Brown Hare Population in Germany Bounces Back After Drastic Decline for 40 Years

Brown hare population in Germany is bouncing back after experiencing a significant decline for 40 years. Since the 1980s, the European country’s brown hares have decreased in numbers due to a number of anthropogenic factors or human activities, including agricultural expansion, hunting, and farming practices. In addition, habitat loss due to road and housing constructions has contributed to the population decline.

Brown hares are found across Germany and are the original inhabitants of the steppes. They are native to Europe and some parts of Asia. According to wildlife experts, the brown hare species (Lepus europaeus), also called the European hare, originated in the grasslands of Central Asia but were introduced into Great Britain during the ancient Roman Empire. Unlike rabbits, brown hares are larger and have long ears.

Germany Brown Hares Bounce Back

Brown Hare Population in Germany Bounces Back After Drastic Decline for 40 Years
(Photo : Photo by Kedar Gadge on Unsplash)

Germany’s brown hare population has reached its all-time high in 2023, several decades after the small mammal’s population declined. The local population increase of L. europaeus was announced by the German Hunting Association (DJV) during a press release in March 2024. While the exact number of hares in the country remains inconclusive, it was recorded there was an average of 19 brown hares per square kilometer last year.

According to DJV, it counted an average of 16 brown hares per square kilometer in 2022. This means that the number of the said animals is relatively higher in 2023. However, experts say this could not become consistent in the long-term future.

In Germany, brown hares are widespread countrywide as mentioned earlier; the highest density of their population can be found in northwest lowlands and the lowest in the northeast lowlands.

The 2023 Germany brown hare population was determined using a “spotlight” method and conducted in more than 400 reference across the country. The method was developed to streamline the recording of game populations, particularly for brown hare, according to reports. The animals were counted by hunters as part of wildlife monitoring efforts during spring and fall seasons.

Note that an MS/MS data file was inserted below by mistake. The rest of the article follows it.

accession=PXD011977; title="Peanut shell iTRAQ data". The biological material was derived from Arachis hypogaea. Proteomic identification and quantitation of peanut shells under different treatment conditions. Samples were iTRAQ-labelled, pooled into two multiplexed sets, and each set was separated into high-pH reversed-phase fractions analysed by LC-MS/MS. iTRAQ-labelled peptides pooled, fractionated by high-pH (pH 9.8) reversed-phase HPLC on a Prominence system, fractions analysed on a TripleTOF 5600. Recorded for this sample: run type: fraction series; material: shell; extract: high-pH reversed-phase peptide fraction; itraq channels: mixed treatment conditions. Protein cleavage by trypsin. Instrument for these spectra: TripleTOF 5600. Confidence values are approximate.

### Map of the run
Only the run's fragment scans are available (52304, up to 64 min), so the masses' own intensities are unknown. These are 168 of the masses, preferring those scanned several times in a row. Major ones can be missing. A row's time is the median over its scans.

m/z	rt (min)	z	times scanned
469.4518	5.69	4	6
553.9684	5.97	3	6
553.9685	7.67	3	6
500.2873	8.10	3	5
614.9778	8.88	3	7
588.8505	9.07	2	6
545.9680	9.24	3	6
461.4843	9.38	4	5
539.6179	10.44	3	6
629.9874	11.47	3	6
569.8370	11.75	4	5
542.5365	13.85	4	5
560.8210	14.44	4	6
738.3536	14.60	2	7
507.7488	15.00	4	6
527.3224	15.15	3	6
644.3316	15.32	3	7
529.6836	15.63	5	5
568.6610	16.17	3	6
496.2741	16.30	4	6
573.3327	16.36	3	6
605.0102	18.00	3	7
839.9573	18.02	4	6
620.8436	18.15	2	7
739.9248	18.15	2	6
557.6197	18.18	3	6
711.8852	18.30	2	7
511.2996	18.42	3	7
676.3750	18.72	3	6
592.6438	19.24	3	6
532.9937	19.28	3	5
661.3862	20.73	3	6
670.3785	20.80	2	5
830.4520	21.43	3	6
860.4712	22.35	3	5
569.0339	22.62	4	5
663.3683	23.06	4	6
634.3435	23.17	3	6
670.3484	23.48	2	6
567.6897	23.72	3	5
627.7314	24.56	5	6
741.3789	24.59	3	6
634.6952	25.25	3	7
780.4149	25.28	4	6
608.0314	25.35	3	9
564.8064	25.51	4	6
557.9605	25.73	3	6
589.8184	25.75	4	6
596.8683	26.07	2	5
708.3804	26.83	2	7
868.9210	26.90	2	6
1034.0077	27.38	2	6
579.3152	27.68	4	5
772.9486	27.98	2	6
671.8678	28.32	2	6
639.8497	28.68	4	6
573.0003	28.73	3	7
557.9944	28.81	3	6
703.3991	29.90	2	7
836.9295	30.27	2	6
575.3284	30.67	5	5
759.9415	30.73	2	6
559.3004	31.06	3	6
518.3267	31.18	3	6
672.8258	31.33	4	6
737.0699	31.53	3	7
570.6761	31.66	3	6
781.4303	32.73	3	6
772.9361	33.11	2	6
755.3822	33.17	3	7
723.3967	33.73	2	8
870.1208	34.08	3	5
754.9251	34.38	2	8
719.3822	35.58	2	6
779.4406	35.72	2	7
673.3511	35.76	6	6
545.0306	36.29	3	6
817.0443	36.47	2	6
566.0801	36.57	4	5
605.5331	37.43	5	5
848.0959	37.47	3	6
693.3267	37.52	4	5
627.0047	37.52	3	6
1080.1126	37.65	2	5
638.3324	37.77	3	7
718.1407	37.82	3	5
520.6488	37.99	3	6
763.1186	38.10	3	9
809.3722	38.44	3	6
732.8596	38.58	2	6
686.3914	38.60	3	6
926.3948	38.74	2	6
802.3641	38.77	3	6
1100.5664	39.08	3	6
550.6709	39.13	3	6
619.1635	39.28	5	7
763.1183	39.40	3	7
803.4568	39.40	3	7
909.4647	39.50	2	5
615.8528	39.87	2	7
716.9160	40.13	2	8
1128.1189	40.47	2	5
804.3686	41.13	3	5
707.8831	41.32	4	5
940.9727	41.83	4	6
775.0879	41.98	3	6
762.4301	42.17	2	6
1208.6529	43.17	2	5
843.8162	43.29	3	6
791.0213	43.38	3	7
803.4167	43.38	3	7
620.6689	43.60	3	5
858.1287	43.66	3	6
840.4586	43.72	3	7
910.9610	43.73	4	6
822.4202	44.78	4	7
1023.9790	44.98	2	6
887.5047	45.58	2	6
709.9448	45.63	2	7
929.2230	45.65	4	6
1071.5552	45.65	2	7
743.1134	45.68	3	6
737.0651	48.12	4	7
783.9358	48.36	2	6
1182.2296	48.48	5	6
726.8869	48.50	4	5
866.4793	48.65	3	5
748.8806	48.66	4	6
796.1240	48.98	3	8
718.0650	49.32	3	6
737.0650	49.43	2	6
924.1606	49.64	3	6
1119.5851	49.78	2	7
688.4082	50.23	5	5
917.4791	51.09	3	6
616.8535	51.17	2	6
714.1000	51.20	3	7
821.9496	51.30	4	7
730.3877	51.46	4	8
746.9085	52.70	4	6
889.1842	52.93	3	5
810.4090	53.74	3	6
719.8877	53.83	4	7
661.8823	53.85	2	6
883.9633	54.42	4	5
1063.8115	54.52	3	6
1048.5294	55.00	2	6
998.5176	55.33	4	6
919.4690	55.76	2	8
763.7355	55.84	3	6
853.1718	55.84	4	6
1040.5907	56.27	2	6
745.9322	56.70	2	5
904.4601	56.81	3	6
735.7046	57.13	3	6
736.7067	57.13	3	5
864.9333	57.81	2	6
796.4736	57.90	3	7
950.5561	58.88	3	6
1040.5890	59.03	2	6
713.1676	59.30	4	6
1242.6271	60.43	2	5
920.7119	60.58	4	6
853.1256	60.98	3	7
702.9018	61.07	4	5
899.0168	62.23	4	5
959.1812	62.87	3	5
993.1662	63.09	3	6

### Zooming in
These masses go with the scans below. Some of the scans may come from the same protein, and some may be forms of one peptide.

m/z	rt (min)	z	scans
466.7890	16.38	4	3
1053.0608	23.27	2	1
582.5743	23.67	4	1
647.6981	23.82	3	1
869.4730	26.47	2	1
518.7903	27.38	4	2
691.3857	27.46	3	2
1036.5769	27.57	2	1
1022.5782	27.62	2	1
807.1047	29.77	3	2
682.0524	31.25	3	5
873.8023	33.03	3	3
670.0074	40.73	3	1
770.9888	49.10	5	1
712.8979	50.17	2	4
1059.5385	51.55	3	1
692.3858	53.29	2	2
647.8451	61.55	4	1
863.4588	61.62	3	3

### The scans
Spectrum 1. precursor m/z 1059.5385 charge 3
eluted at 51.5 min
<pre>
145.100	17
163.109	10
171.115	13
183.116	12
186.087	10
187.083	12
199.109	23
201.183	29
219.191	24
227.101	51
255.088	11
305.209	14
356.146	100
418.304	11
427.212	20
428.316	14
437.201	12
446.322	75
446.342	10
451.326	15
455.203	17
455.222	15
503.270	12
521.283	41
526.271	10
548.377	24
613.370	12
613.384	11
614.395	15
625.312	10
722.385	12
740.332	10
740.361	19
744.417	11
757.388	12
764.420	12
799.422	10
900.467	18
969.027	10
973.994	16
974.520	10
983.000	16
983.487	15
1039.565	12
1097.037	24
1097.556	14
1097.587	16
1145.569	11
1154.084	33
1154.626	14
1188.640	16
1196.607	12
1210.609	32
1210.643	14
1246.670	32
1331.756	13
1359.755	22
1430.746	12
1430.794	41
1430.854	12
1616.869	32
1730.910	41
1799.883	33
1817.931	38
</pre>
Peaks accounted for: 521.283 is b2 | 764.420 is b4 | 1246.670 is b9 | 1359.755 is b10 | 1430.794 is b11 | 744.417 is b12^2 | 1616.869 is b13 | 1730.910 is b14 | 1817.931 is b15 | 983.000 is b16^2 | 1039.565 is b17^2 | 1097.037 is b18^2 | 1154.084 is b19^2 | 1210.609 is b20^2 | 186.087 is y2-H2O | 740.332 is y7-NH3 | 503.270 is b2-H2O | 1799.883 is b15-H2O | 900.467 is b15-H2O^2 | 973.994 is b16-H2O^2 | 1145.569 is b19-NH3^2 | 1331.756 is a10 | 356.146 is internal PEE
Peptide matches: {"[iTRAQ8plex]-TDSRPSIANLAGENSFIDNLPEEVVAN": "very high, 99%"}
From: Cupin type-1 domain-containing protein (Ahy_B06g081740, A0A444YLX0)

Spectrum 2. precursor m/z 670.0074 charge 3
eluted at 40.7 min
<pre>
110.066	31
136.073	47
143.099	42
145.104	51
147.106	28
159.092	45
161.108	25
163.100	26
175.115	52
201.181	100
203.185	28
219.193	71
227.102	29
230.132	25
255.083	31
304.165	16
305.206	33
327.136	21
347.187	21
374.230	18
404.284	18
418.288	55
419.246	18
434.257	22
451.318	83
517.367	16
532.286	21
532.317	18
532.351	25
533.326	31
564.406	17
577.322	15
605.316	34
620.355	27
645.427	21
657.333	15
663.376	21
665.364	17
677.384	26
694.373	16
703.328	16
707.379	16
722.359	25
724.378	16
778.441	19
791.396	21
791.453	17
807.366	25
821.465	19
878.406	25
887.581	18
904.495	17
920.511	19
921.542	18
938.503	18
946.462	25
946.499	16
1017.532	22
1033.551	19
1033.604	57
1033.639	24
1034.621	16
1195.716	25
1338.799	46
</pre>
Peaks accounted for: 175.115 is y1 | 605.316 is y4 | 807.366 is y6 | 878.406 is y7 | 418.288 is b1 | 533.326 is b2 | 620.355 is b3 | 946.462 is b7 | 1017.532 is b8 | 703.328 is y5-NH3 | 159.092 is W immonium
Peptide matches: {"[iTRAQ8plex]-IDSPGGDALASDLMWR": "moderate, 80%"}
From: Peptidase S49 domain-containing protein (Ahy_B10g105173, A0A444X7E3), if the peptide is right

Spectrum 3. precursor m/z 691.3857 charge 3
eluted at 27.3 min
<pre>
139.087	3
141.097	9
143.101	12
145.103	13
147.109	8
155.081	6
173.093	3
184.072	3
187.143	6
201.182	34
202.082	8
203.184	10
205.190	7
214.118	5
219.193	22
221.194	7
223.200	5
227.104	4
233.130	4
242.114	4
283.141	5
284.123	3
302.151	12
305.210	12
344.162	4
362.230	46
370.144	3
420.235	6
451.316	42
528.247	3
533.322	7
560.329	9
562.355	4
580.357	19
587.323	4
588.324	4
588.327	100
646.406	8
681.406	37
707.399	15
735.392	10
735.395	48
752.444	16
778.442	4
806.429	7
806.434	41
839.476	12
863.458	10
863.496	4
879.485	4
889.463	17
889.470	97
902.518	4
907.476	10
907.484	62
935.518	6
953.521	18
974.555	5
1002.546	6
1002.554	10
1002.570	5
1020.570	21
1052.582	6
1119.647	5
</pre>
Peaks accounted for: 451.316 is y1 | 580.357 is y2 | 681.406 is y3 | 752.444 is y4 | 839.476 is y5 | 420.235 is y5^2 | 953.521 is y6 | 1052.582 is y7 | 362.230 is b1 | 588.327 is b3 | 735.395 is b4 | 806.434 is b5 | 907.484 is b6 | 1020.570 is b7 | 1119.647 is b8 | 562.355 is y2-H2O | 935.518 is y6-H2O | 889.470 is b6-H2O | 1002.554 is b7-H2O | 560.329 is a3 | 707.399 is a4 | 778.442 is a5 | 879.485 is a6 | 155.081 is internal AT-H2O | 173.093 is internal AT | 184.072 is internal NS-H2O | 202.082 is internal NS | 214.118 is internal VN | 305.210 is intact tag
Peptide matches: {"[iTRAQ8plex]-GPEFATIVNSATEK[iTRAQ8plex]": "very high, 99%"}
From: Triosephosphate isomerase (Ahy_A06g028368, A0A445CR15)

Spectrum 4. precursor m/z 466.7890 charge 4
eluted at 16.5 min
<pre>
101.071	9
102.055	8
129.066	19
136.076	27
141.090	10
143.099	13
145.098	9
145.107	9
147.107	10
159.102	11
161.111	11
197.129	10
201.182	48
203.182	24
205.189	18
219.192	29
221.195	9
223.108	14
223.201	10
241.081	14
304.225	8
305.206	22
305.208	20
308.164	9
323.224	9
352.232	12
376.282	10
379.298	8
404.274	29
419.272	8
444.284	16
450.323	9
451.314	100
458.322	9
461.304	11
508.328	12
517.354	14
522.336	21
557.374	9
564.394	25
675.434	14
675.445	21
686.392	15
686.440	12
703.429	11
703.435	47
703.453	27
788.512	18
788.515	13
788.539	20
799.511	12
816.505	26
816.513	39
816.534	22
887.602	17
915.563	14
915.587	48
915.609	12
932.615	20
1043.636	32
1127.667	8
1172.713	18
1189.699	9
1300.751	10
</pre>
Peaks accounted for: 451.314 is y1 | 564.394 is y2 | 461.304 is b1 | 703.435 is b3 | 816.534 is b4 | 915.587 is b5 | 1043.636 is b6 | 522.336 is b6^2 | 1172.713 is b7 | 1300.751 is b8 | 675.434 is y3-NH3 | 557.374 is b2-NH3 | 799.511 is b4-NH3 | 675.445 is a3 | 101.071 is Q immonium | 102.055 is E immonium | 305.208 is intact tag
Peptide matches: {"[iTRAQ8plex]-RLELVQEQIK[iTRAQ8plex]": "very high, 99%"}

The species L. europaeus belongs to the family Leporidae and they are known for being solitary, nocturnal, and herbivore animals.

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Brown Hare Conservation Status

Globally, the brown hare conservation status is designated by wildlife authorities as least concern, which means that outside Germany the population of the European hare is abundant, according to The Mammal Society, a UK-based charity organization.

Brown hares are generally found in grassland and arable land habitats, and they have an average lifespan of 3 to 4 years. Beyond this, adult hares rarely live much longer.

Aside from anthropogenic factors, brown hares are vulnerable due to natural predation and their very exposed habitats, according to the organization. Moreover, European hares have “little legal protection,” The Mammal Society says, as they are considered as a game or quarry, which is any wild animal hunted for their products, for recreation, or for trophies. Yet, there are also restrictions when it comes to legally hunting game animals.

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